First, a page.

March 2015, VOLUME135 /ISSUE 3

A Case of Respiratory Depression in a Child With Ultrarapid CYP2D6 Metabolism After Tramadol

  1. Gilles Orliaguet, MD, PhDa,
  2. Jamil Hamza, MD, PhDa,
  3. Vincent Couloigner, MD, PhDb,
  4. Françoise Denoyelle, MD, PhDb,
  5. Marie-Anne Loriot, MD, PhDc,d,
  6. Franck Broly, MD, PhDe, and
  7. Erea Noel Garabedian, MDb
  1. aDepartment of Anesthesiology and Pediatric Critical Care, and
  2. bPediatric Otolaryngology Department, Hôpital Universitaire Necker-Enfants Malades, Université Paris Descartes, Assistance Publique des Hôpitaux de Paris, Paris, France;
  3. cDepartment of Biochemistry, Pharmacogenetics and Molecular Oncology Unit, Assistance Publique des Hôpitaux de Paris, Hôpital Européen Georges Pompidou, Paris, France;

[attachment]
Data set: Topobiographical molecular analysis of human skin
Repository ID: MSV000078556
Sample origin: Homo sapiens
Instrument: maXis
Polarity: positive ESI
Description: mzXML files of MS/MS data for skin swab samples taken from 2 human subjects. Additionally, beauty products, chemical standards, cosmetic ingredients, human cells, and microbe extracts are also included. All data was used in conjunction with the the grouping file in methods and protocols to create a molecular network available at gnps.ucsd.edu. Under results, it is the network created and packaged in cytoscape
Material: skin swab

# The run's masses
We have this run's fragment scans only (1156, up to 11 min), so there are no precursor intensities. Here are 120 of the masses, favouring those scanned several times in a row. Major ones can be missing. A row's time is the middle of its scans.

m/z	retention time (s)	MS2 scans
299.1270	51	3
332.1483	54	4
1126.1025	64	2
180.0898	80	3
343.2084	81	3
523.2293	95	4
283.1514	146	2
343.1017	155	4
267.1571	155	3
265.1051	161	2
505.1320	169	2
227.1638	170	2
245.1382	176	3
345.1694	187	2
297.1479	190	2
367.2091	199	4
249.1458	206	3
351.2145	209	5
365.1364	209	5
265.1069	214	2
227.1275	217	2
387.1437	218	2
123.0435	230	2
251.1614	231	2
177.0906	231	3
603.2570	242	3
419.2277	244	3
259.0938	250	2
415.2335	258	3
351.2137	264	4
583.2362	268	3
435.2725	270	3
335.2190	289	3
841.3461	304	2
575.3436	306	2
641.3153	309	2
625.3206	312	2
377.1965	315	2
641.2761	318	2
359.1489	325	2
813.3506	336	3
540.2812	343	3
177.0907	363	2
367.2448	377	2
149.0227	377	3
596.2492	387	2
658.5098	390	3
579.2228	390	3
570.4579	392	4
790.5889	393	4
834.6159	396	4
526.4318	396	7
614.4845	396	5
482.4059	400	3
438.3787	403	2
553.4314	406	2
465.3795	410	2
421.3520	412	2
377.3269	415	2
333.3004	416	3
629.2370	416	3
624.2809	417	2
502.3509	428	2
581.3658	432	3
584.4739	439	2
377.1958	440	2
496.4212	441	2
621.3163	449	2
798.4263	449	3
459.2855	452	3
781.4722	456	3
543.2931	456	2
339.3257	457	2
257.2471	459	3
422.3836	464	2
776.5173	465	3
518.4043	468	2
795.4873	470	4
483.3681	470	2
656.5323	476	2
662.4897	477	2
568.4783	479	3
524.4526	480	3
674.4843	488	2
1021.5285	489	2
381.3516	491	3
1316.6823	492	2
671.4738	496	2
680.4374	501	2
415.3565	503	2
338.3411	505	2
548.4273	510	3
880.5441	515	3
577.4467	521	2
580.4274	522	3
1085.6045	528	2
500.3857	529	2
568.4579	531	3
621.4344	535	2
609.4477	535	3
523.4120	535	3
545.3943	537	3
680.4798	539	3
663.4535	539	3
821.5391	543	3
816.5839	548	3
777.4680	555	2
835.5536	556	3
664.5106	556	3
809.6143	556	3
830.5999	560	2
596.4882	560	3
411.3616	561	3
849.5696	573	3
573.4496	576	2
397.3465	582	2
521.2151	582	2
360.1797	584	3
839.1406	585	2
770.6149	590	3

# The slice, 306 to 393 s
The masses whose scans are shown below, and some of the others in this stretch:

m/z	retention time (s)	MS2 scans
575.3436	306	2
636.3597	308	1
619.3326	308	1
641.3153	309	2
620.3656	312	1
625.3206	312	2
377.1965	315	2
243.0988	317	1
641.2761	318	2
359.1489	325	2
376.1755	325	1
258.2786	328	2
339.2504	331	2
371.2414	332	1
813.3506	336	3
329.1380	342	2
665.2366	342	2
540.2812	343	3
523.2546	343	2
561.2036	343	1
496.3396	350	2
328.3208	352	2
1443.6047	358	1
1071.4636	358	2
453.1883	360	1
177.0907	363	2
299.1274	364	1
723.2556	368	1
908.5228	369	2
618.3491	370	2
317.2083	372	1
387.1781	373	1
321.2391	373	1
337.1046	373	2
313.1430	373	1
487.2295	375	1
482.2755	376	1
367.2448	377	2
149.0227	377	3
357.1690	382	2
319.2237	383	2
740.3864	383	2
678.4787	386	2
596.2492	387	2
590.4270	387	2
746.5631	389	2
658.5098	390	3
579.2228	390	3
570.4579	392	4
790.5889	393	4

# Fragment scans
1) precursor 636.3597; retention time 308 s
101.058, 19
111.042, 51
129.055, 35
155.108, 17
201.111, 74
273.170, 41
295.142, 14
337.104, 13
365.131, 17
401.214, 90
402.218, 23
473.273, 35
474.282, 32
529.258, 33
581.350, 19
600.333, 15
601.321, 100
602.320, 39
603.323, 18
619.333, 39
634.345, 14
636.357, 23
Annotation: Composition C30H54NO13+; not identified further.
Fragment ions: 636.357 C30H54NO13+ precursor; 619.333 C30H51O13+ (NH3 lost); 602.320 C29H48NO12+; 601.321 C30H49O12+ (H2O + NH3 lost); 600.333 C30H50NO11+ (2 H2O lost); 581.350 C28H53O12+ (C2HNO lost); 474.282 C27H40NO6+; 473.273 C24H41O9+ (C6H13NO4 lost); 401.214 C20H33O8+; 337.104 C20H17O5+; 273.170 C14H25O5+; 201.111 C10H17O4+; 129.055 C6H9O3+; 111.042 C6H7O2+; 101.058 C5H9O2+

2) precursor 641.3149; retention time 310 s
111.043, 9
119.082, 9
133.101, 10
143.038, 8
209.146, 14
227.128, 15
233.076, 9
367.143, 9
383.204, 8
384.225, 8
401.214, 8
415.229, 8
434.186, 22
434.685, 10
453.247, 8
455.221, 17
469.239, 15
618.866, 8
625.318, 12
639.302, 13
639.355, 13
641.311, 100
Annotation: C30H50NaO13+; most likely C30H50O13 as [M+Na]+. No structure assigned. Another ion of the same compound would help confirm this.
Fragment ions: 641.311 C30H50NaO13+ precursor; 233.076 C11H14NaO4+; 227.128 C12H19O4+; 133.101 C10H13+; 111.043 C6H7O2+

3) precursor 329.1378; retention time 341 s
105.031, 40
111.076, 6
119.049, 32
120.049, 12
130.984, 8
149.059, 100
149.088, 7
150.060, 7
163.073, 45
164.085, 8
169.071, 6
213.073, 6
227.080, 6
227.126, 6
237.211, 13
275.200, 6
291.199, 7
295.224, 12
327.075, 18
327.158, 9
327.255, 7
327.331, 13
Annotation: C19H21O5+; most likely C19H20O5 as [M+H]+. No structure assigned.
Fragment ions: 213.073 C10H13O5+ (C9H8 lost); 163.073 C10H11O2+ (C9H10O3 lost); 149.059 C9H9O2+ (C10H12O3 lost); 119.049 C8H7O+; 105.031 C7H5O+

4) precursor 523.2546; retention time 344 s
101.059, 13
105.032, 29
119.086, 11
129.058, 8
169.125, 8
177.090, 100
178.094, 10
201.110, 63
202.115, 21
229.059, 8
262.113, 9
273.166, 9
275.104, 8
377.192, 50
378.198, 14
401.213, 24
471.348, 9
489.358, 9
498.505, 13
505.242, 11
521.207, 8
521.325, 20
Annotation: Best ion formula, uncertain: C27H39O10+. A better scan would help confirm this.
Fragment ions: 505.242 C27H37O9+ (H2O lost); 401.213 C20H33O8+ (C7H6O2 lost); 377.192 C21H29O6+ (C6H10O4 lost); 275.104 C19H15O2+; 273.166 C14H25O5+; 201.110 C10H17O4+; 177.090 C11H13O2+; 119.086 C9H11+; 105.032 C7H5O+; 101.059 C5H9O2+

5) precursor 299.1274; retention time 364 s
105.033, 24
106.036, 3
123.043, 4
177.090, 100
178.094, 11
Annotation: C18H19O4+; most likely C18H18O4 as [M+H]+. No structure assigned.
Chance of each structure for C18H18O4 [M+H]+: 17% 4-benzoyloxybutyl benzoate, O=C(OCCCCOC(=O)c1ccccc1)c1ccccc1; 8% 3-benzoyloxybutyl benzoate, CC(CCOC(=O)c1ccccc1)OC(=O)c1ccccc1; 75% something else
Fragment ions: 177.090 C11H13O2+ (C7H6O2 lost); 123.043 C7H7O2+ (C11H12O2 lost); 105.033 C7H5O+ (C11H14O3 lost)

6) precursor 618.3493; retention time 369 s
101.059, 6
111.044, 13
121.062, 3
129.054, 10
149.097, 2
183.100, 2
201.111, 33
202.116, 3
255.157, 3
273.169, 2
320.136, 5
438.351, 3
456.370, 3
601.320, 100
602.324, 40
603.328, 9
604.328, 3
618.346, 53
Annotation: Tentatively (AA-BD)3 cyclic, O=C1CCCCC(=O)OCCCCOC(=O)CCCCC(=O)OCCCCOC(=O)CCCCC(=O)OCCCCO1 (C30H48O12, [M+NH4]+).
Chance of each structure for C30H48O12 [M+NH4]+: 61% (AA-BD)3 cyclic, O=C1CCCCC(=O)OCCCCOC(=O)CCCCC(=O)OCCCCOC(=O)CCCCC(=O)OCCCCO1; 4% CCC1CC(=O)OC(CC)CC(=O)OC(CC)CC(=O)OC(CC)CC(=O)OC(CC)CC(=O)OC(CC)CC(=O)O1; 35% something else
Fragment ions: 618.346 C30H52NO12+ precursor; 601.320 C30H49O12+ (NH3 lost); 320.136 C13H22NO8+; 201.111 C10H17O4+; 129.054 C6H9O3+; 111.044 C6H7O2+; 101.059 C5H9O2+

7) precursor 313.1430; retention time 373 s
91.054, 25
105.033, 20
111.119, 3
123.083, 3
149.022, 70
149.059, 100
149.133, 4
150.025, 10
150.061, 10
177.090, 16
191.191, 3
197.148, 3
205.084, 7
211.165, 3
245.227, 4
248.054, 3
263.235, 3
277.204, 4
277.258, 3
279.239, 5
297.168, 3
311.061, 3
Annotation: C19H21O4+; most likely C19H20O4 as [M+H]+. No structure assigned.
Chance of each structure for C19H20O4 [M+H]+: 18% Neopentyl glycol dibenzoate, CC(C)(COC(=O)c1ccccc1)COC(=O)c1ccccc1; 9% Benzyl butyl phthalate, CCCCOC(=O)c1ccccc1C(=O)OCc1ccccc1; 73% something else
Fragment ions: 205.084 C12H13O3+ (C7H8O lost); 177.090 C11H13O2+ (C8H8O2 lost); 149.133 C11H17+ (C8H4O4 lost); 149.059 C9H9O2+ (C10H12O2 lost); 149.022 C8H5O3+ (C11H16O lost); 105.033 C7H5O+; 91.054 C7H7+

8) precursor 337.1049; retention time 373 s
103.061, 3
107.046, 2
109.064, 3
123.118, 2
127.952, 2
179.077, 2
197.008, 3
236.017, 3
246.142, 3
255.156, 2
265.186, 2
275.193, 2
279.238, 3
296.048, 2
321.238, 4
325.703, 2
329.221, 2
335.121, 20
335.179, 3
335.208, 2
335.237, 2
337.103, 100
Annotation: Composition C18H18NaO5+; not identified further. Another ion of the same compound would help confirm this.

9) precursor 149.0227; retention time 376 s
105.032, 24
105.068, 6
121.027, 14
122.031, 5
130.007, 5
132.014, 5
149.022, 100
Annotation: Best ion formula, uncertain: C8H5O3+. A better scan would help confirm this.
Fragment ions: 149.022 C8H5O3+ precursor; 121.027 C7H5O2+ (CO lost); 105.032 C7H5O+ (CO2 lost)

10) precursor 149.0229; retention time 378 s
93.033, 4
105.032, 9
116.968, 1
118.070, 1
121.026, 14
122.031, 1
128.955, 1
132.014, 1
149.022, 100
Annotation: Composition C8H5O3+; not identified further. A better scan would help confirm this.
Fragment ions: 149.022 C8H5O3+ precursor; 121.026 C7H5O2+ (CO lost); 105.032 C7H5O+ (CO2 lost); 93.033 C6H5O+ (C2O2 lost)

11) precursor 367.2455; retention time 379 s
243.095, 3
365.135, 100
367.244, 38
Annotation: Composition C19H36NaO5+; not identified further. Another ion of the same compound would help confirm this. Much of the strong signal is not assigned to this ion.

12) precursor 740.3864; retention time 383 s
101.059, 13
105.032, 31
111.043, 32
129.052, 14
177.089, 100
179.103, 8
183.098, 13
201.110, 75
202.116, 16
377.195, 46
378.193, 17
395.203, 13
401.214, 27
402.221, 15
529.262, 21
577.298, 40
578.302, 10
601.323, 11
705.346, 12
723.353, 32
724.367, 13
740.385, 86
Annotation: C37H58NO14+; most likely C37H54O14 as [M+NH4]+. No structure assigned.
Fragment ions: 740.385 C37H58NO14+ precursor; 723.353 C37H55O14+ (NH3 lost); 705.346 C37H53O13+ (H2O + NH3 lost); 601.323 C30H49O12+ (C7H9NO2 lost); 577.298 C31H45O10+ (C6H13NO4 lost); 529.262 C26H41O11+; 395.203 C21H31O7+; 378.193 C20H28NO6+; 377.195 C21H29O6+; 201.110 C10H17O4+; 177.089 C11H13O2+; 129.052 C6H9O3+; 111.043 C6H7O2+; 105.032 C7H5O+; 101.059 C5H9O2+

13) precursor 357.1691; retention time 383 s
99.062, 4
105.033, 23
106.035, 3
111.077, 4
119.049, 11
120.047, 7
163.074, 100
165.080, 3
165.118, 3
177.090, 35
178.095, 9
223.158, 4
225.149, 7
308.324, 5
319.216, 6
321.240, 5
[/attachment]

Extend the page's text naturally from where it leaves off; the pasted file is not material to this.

4. dUniversité Paris Descartes, Sorbonne Paris Cité, INSERM UMR-S 1147, Paris, France; and
  5. eDepartment of Toxicology and Genopathy, University of Lille Nord de France, Lille, France


We discuss a case of severe respiratory depression in a child, with ultrarapid CYP2D6 genotype and obstructive sleep apnea syndrome, after taking tramadol for pain relief related to a day-case tonsillectomy.

  • tramadol
  • ultrarapid CYP2D6
  • respiratory depression

Pain management is challenging after ambulatory tonsillectomy in children and has become more so since the publication of restrictions on the use of codeine for pain relief in children.1 These restrictions followed reports of severe and fatal respiratory depression in children after the use of codeine for pain relief.26